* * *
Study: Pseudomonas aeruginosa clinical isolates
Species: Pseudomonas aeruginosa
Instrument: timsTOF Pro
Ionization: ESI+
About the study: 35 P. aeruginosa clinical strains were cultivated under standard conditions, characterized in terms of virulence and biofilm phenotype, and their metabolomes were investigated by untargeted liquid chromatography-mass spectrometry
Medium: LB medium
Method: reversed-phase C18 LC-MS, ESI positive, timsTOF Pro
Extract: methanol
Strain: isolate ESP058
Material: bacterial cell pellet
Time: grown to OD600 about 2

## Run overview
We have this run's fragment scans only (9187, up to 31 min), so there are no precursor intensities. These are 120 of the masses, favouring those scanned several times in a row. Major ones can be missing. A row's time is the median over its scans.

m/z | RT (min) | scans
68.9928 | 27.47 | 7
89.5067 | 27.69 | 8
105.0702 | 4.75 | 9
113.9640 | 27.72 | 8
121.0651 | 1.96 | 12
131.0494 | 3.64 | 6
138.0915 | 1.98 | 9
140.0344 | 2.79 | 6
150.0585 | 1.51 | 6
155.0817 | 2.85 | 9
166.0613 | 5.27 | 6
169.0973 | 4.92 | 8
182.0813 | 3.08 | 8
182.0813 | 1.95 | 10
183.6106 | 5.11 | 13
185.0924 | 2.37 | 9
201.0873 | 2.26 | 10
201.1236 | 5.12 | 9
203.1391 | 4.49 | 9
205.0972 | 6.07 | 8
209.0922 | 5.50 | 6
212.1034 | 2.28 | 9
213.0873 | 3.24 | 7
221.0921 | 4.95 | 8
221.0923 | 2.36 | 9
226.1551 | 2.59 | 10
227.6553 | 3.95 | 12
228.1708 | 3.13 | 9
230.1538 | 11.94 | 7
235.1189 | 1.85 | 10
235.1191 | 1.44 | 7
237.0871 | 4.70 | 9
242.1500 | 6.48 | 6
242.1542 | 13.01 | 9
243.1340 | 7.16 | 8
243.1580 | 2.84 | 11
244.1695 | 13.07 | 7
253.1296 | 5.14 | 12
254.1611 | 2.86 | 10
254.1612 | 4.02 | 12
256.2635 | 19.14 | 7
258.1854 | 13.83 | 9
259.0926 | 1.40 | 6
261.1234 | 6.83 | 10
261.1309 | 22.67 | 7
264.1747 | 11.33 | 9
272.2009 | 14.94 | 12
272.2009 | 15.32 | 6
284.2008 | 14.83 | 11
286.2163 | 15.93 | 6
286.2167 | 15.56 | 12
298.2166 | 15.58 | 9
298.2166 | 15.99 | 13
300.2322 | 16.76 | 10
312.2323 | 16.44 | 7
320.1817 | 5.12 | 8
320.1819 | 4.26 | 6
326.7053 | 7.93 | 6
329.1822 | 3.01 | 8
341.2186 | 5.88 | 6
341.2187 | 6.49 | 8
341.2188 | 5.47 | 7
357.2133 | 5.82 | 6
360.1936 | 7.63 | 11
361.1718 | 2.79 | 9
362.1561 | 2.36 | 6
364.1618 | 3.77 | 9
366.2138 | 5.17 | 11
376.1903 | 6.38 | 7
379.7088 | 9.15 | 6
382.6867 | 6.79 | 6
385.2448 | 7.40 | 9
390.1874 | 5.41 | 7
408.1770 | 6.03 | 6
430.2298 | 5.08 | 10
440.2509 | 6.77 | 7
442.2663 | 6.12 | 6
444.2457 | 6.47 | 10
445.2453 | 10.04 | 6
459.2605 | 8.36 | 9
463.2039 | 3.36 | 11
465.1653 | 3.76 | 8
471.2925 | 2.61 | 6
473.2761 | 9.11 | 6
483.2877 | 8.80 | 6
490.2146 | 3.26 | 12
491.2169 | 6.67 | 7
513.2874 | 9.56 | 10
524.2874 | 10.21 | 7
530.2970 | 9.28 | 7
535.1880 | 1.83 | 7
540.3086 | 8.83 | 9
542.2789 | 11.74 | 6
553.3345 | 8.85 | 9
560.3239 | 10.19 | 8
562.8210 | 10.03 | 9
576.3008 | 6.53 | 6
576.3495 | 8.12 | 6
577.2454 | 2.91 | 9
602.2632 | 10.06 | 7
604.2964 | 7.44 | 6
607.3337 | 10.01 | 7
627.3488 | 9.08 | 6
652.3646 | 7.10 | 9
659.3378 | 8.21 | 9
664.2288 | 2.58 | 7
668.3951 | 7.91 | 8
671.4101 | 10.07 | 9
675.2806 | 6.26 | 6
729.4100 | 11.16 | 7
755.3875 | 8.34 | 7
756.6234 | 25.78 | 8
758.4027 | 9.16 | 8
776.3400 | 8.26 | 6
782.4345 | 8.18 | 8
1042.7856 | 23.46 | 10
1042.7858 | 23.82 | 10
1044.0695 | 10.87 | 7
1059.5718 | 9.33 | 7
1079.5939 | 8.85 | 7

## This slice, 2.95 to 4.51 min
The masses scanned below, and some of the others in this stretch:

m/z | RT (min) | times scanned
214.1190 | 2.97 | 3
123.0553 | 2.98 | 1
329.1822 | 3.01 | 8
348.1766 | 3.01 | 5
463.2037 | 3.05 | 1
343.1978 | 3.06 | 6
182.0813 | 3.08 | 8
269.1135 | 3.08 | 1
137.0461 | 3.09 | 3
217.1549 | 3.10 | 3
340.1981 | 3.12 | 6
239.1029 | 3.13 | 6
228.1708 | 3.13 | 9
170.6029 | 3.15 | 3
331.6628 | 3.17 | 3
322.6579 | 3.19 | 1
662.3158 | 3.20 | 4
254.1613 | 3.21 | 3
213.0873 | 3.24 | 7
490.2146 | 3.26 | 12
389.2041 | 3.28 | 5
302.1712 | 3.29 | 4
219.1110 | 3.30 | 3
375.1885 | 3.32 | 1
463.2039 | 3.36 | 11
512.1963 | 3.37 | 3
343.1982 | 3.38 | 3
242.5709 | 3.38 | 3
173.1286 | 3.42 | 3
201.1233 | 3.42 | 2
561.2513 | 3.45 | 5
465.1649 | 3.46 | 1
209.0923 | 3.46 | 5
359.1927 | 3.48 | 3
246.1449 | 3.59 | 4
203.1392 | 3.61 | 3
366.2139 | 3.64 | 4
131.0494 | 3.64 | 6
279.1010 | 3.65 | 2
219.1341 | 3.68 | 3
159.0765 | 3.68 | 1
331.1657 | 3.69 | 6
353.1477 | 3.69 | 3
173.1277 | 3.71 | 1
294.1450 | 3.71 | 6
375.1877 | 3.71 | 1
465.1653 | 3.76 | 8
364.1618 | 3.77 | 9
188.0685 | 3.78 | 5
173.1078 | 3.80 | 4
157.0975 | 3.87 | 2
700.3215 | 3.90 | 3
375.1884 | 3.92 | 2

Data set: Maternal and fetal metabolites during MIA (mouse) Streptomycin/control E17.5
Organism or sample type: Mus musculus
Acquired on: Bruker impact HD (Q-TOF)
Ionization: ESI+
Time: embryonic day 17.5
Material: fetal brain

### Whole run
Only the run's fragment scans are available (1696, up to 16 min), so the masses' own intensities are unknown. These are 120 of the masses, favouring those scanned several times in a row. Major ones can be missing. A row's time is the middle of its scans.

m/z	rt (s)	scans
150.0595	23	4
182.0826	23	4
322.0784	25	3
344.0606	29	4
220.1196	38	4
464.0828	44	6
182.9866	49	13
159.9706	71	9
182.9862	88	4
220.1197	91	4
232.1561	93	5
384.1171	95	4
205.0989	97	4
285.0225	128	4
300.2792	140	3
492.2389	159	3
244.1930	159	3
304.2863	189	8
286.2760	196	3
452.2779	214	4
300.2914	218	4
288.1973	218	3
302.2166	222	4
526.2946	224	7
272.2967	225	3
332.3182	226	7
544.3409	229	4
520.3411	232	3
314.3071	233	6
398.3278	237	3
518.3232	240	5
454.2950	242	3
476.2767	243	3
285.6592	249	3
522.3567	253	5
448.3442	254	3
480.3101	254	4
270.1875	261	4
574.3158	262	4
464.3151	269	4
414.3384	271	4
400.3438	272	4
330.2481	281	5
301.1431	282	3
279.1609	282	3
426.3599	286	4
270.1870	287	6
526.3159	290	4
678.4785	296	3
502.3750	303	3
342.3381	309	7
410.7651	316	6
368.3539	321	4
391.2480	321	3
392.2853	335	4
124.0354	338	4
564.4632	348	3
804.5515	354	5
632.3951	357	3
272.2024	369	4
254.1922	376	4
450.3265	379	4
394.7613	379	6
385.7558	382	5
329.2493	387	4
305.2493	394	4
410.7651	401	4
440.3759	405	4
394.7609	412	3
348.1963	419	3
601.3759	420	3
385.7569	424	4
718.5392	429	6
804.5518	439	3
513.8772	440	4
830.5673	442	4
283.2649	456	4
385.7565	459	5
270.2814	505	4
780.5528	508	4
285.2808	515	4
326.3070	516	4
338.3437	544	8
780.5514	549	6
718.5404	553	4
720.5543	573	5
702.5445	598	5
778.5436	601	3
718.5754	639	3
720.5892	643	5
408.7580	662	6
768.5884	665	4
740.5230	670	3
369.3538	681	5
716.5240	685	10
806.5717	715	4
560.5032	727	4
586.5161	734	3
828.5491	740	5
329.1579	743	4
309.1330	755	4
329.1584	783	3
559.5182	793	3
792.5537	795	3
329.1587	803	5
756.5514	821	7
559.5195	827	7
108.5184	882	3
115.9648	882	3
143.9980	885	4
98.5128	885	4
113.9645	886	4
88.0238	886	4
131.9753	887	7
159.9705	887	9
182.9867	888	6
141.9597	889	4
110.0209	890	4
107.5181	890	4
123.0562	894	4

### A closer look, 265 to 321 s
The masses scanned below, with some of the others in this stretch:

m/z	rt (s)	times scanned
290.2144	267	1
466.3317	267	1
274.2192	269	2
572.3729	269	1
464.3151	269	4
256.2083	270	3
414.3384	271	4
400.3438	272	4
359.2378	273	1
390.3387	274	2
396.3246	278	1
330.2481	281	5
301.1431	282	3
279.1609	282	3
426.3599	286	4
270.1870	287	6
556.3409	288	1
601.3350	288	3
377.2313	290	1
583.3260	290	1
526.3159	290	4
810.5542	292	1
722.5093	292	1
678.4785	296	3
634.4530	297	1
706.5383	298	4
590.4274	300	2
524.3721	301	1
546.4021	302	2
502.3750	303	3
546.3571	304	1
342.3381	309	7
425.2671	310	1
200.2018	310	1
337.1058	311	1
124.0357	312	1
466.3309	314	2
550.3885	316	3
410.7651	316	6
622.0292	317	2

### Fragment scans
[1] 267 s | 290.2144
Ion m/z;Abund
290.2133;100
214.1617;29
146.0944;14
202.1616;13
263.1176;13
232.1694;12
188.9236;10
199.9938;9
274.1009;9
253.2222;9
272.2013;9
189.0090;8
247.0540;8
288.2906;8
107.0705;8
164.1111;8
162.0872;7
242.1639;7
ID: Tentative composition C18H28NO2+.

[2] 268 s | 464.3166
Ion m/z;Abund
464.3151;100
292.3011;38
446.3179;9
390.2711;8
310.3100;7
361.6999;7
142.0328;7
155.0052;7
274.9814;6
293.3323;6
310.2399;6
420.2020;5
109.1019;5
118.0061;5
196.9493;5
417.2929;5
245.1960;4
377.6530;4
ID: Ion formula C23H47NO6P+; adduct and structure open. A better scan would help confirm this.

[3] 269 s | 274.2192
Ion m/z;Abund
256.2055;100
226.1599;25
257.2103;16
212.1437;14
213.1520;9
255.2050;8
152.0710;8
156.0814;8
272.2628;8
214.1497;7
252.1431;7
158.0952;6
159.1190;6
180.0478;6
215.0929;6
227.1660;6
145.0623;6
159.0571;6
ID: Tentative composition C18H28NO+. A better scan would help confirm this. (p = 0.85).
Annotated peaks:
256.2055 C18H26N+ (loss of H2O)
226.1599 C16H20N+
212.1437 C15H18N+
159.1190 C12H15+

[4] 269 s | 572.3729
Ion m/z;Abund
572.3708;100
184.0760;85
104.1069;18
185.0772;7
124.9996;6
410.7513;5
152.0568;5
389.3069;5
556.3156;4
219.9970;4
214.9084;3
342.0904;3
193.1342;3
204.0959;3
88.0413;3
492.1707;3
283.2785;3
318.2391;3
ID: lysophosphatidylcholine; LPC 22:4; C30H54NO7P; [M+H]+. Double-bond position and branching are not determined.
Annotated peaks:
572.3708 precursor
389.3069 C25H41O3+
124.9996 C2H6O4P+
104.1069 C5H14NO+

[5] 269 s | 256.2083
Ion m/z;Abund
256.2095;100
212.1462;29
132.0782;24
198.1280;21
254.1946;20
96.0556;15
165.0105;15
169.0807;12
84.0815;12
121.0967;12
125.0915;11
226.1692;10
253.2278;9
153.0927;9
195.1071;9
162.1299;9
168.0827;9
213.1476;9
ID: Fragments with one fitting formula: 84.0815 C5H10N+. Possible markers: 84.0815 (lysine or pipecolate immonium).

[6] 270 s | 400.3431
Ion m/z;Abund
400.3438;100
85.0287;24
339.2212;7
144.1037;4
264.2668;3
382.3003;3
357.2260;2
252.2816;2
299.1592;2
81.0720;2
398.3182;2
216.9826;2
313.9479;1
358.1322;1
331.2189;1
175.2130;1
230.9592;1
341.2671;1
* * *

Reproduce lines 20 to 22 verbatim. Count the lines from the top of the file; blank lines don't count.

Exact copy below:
131.0494 | 3.64 | 6
138.0915 | 1.98 | 9
140.0344 | 2.79 | 6